Wednesday, December 23, 2009

God Becomes A Man! Part 1 of 3

Mark Twain wrote The Prince and the Pauper, the story of a prince who meets a poor boy who looks like him. The boys trade places so the pauper may experience royal life as the prince experiences the life of a commoner.

Christians believe that something like this really happened when God became a man.

God experienced human life so that human beings could experience eternal life.

Jesus was a Jew who claimed to be God (see John 10:24-34).

He was a rabbi, that is to say, a teacher.

He claimed to be the Son of David, the legitimate King of Israel.

Christians believe that He was fully man.

Christians also believe that this God-man, Jesus Christ, offered a way that human beings could become God’s immortal companions.

We believe that as King of Israel, Christ has granted citizenship – the covenant of Abraham -- to all who believe in Him.

In other words, Christians believe that the Christian church is the spiritual continuation of the ancient nation of Israel. Christians are citizens of that nation.

Sound preposterous?

It is preposterous...unless it is true!

The legitimacy of Christian faith rests on these teachings.

They also mold the ways Christians read the Bible, Old and New Testaments.

Since many of you plan to read with me through the Bible in the coming year, I thought I would give you a quick outline of the scriptures – a sort of Cliff Notes of the Bible.

The Bible uses narrative, poetry, allegory, prayers and apocalyptic literature to tell the spiritual history of Israel, the moral code of those who follow God, the life and teachings of Christ, and the history and teachings of the early Christian Church.

We Christians build the foundation of our faith on the Old Testament, which is God’s revelation of Himself to the ancient Hebrews.

However, we read and interpret the Old Testament through the writings of the New Testament. This second Testament tells us about the life, teachings, death and resurrection of Christ. It also introduces the Church, which God has called to shepherd believers as they learn how to follow Jesus Christ, grow in Him, and spread the news of his life, death, resurrection and teachings to the nations of the world.

It is important to realize that early Christians were building upon the teachings of God’s ancient Hebrew people. The early Christians certainly did not think of their faith as “a new religion.”

This commitment to the ancient Hebrew covenant created a major theological problem: what to do about their doctrine of God.

As Jews, the early Christian leaders often prayed a special prayer, called the shma. It served as sort of “Creed” in Jewish faith and says, “Hear O Israel, the Lord our God, the Lord is One.” (Deuteronomy 6:1-4).

That prayer establishes our faith upon the belief of monotheism (the belief that there is only one God). It is a pledge of fidelity to One, Invisible and Almighty God.

Jews have always been willing to die for this belief, in ancient and modern times.

Christians had a dilemma.

They believed in God, to whom Jesus had prayed and called “Father”.

They also believed that Jesus was God who had “come in the flesh” (as St. John puts it (in 1 John 4:2,3).

They believed in the Holy Spirit, whom they had experienced after the resurrection of Christ. The Holy Spirit too was God!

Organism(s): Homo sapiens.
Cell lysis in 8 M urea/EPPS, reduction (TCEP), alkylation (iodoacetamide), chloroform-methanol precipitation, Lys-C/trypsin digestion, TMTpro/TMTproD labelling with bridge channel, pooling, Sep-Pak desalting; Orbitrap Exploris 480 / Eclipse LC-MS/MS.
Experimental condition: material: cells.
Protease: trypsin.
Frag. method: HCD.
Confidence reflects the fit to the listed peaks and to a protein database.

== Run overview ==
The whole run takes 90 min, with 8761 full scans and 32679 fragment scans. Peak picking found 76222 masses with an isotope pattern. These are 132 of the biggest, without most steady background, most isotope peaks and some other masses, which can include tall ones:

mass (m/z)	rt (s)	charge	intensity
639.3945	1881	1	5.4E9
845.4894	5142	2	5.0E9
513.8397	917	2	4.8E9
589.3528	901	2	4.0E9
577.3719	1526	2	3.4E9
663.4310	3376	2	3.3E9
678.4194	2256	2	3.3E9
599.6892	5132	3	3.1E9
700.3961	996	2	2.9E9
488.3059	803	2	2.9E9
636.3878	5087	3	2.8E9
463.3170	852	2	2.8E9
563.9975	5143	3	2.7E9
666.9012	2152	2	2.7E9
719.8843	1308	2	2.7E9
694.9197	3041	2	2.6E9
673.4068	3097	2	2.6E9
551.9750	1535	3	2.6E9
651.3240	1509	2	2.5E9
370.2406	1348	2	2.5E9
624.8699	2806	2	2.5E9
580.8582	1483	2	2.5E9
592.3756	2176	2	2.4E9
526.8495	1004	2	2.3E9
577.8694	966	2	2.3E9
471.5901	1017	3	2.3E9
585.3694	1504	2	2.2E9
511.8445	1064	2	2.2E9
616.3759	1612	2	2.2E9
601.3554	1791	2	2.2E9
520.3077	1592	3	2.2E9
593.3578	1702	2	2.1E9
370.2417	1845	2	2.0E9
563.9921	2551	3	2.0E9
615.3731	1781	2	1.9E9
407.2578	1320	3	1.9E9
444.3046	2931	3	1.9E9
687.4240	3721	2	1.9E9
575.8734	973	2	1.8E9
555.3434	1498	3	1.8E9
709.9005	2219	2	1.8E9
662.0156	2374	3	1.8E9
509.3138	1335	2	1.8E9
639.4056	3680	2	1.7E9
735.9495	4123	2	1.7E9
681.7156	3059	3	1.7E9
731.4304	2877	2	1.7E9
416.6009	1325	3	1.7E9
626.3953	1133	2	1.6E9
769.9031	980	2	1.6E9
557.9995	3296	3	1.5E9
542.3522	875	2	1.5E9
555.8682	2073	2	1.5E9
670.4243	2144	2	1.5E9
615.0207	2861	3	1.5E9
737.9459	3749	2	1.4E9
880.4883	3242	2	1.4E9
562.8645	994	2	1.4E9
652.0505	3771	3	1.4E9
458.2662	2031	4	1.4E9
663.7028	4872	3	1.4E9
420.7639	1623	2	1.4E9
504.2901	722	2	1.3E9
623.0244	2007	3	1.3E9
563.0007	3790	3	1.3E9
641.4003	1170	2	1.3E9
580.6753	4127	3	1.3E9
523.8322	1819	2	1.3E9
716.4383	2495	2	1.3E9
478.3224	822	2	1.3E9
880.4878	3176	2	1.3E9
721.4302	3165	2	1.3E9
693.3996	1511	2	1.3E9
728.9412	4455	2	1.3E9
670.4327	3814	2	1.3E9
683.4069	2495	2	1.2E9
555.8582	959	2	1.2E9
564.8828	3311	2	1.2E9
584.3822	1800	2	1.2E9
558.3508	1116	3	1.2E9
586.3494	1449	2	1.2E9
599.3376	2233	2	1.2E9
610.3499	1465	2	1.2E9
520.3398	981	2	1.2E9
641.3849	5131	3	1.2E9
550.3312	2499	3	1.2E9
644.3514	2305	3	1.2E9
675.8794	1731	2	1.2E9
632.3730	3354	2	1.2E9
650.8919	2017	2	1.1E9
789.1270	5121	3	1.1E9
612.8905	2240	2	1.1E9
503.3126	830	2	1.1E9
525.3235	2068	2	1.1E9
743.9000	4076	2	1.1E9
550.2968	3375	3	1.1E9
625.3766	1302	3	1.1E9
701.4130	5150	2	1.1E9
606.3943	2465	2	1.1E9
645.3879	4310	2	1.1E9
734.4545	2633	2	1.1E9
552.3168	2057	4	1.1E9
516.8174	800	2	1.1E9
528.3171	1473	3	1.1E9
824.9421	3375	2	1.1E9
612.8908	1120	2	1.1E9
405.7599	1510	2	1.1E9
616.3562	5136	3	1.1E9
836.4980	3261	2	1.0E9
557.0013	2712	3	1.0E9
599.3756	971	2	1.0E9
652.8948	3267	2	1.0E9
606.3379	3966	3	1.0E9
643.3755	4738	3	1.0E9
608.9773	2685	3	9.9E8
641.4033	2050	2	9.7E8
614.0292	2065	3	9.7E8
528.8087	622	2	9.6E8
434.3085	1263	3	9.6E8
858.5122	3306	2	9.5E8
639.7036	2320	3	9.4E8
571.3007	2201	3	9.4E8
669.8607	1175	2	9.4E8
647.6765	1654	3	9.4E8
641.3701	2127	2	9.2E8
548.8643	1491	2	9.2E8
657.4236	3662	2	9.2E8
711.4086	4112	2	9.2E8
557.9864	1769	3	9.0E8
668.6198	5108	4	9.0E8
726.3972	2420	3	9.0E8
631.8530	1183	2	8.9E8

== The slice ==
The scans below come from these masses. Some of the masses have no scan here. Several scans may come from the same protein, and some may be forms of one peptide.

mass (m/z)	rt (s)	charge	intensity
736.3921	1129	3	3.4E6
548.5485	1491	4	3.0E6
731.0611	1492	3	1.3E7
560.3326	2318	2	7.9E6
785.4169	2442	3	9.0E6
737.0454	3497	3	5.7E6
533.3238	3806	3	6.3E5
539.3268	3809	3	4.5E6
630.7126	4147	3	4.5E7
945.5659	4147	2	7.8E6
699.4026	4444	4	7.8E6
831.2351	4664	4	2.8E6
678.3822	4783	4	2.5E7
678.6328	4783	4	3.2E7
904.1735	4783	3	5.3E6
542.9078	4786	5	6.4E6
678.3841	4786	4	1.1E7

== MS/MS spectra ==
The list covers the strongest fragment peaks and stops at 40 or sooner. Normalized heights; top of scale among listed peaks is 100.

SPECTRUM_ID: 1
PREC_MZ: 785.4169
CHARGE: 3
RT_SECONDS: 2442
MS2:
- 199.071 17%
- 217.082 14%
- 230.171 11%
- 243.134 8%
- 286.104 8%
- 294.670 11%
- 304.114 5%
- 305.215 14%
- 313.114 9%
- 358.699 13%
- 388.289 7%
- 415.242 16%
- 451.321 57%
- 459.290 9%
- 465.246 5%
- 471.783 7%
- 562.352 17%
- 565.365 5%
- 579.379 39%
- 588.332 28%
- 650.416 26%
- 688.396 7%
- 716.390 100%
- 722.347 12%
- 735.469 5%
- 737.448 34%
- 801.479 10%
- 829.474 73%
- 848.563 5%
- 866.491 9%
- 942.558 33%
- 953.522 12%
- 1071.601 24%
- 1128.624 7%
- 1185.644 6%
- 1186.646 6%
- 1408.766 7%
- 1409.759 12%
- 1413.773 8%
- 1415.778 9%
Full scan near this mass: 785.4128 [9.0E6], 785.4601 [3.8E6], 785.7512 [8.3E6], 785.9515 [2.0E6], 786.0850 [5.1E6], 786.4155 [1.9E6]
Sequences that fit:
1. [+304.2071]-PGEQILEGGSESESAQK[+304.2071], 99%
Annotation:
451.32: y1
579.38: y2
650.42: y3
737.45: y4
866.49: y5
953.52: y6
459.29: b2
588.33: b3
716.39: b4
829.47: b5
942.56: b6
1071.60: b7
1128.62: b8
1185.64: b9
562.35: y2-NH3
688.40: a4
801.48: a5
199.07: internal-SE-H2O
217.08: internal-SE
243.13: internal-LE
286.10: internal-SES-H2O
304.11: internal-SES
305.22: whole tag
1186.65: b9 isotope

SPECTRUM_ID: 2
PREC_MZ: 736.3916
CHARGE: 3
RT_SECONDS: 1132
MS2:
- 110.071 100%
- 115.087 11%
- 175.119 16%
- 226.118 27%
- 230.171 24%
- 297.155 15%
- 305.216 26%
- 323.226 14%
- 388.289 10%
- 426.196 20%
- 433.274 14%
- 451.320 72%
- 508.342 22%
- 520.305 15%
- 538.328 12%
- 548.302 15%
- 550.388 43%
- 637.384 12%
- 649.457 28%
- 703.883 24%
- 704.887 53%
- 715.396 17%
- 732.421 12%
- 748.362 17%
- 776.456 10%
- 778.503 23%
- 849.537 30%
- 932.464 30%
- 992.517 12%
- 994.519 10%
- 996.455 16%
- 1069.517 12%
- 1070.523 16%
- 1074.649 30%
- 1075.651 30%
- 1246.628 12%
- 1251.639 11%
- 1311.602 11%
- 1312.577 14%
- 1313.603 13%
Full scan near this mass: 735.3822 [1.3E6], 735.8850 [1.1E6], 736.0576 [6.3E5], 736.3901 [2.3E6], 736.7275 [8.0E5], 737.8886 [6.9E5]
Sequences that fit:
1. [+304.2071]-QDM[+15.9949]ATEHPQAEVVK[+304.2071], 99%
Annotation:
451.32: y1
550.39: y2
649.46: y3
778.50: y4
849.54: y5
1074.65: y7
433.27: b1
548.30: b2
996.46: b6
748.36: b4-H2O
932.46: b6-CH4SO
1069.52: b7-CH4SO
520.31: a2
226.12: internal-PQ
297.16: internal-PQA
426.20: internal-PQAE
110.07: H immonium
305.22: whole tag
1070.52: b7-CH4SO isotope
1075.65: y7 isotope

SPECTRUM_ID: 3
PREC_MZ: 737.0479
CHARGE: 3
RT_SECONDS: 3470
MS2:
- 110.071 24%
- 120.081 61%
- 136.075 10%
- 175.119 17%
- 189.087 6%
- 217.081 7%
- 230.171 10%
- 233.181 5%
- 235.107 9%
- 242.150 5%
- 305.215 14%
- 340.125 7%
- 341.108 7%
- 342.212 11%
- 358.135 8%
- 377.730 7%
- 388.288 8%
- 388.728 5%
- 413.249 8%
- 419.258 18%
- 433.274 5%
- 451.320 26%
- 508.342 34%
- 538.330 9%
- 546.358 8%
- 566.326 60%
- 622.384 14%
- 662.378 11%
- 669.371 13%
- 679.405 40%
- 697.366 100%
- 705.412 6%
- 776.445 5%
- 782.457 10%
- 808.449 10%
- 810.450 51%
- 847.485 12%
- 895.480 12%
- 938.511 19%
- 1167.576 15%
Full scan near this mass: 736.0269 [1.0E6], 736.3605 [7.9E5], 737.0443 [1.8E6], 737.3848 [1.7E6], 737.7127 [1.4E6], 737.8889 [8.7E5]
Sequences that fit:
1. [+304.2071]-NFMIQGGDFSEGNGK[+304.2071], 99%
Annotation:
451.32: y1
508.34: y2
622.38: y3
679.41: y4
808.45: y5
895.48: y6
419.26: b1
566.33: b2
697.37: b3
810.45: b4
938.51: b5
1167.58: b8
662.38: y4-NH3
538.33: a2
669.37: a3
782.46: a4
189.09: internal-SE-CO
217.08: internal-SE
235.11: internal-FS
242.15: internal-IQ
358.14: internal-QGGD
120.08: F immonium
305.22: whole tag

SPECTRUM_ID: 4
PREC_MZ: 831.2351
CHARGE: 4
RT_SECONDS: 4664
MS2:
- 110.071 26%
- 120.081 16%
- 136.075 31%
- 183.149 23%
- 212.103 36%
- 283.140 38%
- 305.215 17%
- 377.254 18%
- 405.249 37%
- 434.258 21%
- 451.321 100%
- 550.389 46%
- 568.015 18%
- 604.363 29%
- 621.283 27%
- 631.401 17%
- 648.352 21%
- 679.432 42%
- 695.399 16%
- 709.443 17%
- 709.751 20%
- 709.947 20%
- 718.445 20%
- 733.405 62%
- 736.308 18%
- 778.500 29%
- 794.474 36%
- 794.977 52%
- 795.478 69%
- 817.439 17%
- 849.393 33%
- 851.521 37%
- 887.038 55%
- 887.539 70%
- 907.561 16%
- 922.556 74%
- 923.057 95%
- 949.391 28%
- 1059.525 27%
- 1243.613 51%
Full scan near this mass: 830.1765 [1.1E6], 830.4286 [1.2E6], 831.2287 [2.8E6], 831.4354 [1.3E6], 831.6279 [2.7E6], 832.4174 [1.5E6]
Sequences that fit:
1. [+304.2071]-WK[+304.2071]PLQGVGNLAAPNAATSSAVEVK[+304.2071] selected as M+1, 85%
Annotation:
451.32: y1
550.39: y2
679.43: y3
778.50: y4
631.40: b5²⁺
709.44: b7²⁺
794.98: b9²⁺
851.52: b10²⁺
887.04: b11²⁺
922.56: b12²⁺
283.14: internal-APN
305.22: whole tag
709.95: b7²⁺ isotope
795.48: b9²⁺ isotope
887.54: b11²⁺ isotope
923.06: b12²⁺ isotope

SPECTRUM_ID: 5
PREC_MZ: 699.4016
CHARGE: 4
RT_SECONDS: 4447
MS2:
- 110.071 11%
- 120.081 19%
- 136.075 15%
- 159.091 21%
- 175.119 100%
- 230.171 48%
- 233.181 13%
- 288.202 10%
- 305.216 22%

So, did that not make Christians tritheists (believers in three gods)?

Were Christians monotheists or tritheists?

What a problem!

Christians believed in one God. However, they believed that the Father was God, Jesus was God and the Holy Spirit was God.

They believed that Father, Son, and Holy Spirit were somehow distinct from one another.

Christians fiercely asserted that there were not three gods … only one!

Their Jewish brothers were continually asking “What could they possibly mean?”

How these questions were settled would require much more space and time than a blog can give! In coming days, I hope to keep your attention as we discuss such things.

For now, let’s just say that this is the heart of the Christmas season: God became a man. Not in appearance only, as a person might put on a new suit or assume a new role. God became a man in every way.

He was hungry.

He was thirsty.

He was tempted.

He was disappointed.

He was killed.

For us sinners he came down from heaven and was made man, as the creed puts it.

The prince became a pauper so that paupers might become princes.

Once again, I offer a Christmas carol as the best available statement on this subject.

In 1739, Charles Wesley wrote the lyrics to Hark the Herald Angels Sing. In 1840, the great composer, Felix Mendelssohn wrote the tune that we now use to sing Wesley lyrics. Read the stanza below and meditate on the words. If you allow the lyrics to sing deep into your heart, you will begin to understand the importance and the beauty of the doctrine of the Incarnation – that is to say the “enfleshment” – of God in Jesus Christ.

Christ by highest heav'n adored
Christ the everlasting Lord!
Late in time behold Him come
Offspring of a Virgin's womb
Veiled in flesh the Godhead see
Hail the incarnate Deity
Pleased as man with man to dwell
Jesus, our Emmanuel
Hark! The herald angels sing
"Glory to the newborn King!"


Anonymous said...

In his human life, Jesus was also the following:

He was offended.
He was obedient.

He was lonely.
He was lowly.

He was compassionate.
He was forgiving.

He was understanding.
He was misunderstood.

He was patient.
He was kind.

He was submissive.
He was confident.

He was loving.
He was single.

He had friends.
He had enemies.

He was without bias.
He was without sin.

Adam Pastor said...

Greetings Pastor Dan Scott

On the subject of
God becoming a man;
I recommend this video:
The Human Jesus

Take a couple of hours to watch it; and prayerfully it will aid you in your quest for truth.

Yours In Messiah
Adam Pastor